whether open-carry permits were available (which, in many states, they are not).

See, e.g., Kachalsky v. Cty. of Westchester, 701 F.3d 81, 83-84 (2d Cir. 2012).

Young cites Moore v. Madigan, 702 F.3d 933 (7th Cir. 2012), but that case struck

down Illinois’ law only because it forbade all public carry, open or concealed—a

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law with no analogue in Hawaii or any other State. Id. at 940 (“Illinois is the only

state that maintains a flat ban on carrying ready-to-use guns outside the home”).2

In any event, the Ninth Circuit has not just struck down Hawaii’s law. It has

established a constitutional rule that will impose strict scrutiny on any public-carry

law that Hawaii—or California or Oregon or any other State—enacts in the future.

That holding will severely hamstring the ability of States to regulate the use of

deadly weapons in their borders, and subject them to restrictions that New York,

New Jersey, Maryland, and now Massachusetts do not face. Amicus Br. of New

Jersey et al. 2-3.

III. The Panel Flouted The En Banc Court’s Decision In Peruta.

Young also cannot square the panel’s opinion with this Court’s en banc

decision in Peruta. At every turn, the panel relied on historical sources that Peruta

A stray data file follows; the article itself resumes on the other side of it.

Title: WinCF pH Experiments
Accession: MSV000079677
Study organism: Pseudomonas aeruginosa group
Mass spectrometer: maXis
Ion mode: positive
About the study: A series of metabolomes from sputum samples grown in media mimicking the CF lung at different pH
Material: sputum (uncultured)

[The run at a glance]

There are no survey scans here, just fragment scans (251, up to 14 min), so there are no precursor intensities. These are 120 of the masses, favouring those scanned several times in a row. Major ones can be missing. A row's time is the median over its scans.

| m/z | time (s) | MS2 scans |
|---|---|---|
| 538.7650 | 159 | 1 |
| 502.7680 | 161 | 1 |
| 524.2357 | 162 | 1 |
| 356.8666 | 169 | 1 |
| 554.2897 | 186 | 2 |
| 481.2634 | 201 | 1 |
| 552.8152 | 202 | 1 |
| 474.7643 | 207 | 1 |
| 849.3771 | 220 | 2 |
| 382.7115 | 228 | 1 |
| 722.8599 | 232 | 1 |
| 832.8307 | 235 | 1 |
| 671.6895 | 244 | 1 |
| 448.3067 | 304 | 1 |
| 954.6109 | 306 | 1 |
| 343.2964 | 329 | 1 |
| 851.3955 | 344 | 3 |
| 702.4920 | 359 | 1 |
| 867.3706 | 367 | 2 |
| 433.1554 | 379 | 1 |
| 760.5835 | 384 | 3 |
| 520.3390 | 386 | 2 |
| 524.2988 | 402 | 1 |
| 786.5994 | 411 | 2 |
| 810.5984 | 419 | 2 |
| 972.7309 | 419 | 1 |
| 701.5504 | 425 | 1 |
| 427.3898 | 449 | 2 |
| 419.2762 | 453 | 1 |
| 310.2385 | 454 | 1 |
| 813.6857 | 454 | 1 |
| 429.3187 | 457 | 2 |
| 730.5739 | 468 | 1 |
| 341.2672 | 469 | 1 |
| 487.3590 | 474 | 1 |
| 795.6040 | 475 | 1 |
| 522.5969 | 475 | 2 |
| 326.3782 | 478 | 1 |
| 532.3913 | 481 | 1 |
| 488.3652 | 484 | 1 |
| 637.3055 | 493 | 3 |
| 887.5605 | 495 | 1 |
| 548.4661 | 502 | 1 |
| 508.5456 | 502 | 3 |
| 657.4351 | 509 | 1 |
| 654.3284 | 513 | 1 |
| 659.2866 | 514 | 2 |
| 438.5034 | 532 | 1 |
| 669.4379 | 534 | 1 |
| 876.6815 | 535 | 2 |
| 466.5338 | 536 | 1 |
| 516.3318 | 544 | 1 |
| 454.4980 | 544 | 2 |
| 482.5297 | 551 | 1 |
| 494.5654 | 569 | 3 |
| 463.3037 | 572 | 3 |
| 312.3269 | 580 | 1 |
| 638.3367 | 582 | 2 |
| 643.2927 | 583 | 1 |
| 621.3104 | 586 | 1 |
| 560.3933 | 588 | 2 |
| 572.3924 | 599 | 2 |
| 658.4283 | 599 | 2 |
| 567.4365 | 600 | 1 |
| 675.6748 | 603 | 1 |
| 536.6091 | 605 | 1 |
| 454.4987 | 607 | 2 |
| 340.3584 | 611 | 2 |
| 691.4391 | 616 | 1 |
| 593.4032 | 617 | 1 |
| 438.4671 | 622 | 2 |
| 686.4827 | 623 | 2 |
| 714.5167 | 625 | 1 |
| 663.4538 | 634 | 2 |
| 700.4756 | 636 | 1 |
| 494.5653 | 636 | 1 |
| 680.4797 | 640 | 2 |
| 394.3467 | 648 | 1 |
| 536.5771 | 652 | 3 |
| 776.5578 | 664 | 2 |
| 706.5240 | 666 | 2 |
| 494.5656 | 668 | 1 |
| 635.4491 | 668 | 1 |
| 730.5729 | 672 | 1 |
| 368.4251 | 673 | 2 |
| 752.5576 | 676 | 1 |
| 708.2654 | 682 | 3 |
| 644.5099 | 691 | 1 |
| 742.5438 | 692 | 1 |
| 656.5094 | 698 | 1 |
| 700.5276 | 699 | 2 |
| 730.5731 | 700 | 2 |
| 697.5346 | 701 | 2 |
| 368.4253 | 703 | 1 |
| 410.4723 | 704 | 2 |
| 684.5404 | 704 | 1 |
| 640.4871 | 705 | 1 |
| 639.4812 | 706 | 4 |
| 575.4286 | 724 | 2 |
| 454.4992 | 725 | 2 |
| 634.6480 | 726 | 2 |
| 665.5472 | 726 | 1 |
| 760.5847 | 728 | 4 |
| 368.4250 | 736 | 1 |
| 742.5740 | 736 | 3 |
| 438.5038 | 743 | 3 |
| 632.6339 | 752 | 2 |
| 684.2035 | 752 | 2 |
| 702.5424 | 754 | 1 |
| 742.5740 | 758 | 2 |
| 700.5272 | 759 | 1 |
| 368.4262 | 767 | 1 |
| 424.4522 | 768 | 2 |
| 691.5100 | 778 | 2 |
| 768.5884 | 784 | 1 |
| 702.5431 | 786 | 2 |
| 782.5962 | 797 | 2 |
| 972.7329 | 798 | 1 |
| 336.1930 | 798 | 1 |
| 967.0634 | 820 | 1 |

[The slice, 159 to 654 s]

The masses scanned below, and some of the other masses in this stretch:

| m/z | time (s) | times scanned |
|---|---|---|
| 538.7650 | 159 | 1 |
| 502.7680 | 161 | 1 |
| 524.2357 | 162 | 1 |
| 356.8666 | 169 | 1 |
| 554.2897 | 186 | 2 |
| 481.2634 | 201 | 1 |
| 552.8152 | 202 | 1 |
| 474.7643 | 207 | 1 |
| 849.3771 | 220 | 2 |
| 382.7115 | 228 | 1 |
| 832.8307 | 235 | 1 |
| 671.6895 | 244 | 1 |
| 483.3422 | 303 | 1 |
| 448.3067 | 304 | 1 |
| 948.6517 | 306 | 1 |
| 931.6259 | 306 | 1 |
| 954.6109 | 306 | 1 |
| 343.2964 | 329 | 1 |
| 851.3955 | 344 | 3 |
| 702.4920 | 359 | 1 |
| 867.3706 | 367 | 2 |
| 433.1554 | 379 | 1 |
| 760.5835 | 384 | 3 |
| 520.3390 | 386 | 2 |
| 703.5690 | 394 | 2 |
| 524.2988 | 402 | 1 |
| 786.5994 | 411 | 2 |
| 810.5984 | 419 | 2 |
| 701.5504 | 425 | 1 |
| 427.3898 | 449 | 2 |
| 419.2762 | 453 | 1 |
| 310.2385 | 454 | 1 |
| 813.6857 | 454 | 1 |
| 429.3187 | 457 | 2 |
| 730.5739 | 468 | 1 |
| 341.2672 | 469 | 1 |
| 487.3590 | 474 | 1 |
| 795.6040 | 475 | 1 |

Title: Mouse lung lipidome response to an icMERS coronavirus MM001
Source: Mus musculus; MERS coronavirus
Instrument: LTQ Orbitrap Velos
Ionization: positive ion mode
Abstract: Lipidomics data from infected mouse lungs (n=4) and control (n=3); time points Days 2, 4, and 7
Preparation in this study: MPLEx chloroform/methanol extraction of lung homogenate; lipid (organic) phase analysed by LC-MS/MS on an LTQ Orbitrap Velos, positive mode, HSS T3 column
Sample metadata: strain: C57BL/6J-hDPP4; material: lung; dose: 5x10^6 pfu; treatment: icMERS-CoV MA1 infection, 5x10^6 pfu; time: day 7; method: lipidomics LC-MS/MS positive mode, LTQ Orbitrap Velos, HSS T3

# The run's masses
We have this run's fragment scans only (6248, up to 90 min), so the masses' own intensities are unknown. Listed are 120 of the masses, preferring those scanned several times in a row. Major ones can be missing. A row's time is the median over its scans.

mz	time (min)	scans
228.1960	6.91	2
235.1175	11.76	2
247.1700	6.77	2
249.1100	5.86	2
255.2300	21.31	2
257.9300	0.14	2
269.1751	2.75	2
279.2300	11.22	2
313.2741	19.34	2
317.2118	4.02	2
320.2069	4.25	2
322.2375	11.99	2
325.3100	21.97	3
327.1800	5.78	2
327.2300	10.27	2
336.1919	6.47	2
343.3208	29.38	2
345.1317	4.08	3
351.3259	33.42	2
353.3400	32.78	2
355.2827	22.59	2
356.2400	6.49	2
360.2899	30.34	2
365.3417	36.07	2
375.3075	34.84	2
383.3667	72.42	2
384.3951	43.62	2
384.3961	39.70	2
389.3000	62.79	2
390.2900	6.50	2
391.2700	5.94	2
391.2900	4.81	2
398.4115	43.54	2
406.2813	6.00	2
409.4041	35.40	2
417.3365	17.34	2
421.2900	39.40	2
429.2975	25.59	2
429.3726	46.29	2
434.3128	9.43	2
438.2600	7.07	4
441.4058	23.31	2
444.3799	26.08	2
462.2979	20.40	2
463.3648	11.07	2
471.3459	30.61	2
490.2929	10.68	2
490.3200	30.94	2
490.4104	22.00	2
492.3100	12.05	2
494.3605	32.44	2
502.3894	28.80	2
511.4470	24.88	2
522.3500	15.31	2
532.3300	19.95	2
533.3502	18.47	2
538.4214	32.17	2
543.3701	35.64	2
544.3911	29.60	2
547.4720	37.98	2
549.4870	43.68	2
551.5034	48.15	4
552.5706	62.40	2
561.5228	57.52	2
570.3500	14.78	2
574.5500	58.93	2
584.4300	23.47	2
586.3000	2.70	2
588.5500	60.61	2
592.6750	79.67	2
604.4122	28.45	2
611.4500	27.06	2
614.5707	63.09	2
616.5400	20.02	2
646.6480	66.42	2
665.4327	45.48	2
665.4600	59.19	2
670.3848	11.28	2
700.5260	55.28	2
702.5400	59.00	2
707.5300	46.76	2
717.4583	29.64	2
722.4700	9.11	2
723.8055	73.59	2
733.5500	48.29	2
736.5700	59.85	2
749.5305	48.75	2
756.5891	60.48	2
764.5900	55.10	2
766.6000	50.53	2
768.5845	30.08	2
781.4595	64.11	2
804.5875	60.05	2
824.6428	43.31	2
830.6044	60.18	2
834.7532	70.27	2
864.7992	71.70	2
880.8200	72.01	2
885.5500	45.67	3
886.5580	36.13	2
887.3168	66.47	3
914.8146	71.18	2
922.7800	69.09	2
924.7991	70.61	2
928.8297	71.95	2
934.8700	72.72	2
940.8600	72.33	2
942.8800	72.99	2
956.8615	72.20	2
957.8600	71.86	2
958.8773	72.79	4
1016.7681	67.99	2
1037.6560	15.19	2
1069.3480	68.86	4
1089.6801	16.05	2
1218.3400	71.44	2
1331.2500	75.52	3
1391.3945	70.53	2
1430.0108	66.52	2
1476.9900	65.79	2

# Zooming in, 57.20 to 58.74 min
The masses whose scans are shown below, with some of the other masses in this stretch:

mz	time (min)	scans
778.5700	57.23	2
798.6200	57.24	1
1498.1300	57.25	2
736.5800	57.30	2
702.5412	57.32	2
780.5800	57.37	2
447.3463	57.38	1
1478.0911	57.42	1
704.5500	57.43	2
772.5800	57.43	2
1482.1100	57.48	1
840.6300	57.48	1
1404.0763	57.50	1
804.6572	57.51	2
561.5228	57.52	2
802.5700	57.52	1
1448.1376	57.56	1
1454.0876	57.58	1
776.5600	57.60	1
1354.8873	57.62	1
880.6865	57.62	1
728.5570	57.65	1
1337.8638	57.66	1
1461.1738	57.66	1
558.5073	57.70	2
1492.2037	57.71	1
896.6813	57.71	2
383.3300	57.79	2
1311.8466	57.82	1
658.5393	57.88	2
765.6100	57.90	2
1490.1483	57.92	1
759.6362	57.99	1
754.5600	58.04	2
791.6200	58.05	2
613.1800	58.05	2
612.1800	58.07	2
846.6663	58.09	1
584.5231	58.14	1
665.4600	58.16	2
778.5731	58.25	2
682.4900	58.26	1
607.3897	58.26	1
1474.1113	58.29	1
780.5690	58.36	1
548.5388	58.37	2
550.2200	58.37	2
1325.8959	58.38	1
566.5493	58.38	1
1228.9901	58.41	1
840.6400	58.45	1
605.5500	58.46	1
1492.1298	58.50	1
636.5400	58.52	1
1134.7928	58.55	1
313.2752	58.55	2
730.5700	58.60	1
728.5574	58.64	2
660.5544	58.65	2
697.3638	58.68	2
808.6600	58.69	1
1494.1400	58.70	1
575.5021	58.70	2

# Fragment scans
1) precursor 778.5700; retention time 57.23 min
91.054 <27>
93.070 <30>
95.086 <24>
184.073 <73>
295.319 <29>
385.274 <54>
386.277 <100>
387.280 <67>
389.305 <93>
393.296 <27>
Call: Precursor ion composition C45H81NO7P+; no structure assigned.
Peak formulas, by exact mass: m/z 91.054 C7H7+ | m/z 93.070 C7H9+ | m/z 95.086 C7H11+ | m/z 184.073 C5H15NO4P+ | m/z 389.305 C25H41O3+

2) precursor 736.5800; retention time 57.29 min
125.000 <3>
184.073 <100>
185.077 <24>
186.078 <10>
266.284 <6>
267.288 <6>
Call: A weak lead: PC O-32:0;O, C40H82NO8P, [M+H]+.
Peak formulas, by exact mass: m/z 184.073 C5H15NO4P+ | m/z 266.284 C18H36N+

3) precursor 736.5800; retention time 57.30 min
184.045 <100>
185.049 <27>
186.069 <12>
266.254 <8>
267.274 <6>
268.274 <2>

rejected, disclaimed historical sources Peruta embraced, and engaged in modes of

analysis that Peruta foreclosed. See Pet. 15-16.

Young claims there is no conflict between Peruta and the panel decision

because Peruta “involved California law” and declined to resolve whether

2
Young offers statistics purporting to show that Hawaii does not grant enough
open-carry licenses. Opp. 12-13. Again, this extra-record evidence is wholly
improper in a motion-to-dismiss posture, particularly given that it is contradicted
by Hawaii’s own records. See Add. 81-82; Amicus Br. of City and County of
Honolulu et al. 5-6.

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restrictions on open carry are constitutional. Opp. 13-14. These distinctions are

empty. This Court does not issue decisions that apply to one State only. And

panels are bound by the reasoning of en banc decisions, not just their precise

dispositions.

Young also contends that the panel explained why it was treating “certain

historical sources as more persuasive on open carry than Peruta found them on

concealed carry.” Opp. 14. But virtually every reason the panel gave for

discounting sources that Peruta credited (or crediting sources that Peruta

discounted) was irreconcilable with Peruta’s treatment of those same materials.

Pet. 15-16. For instance, the panel deemed State v. Buzzard, 4 Ark. 18 (1842), and

its progeny of “little instructive value” in interpreting the Second Amendment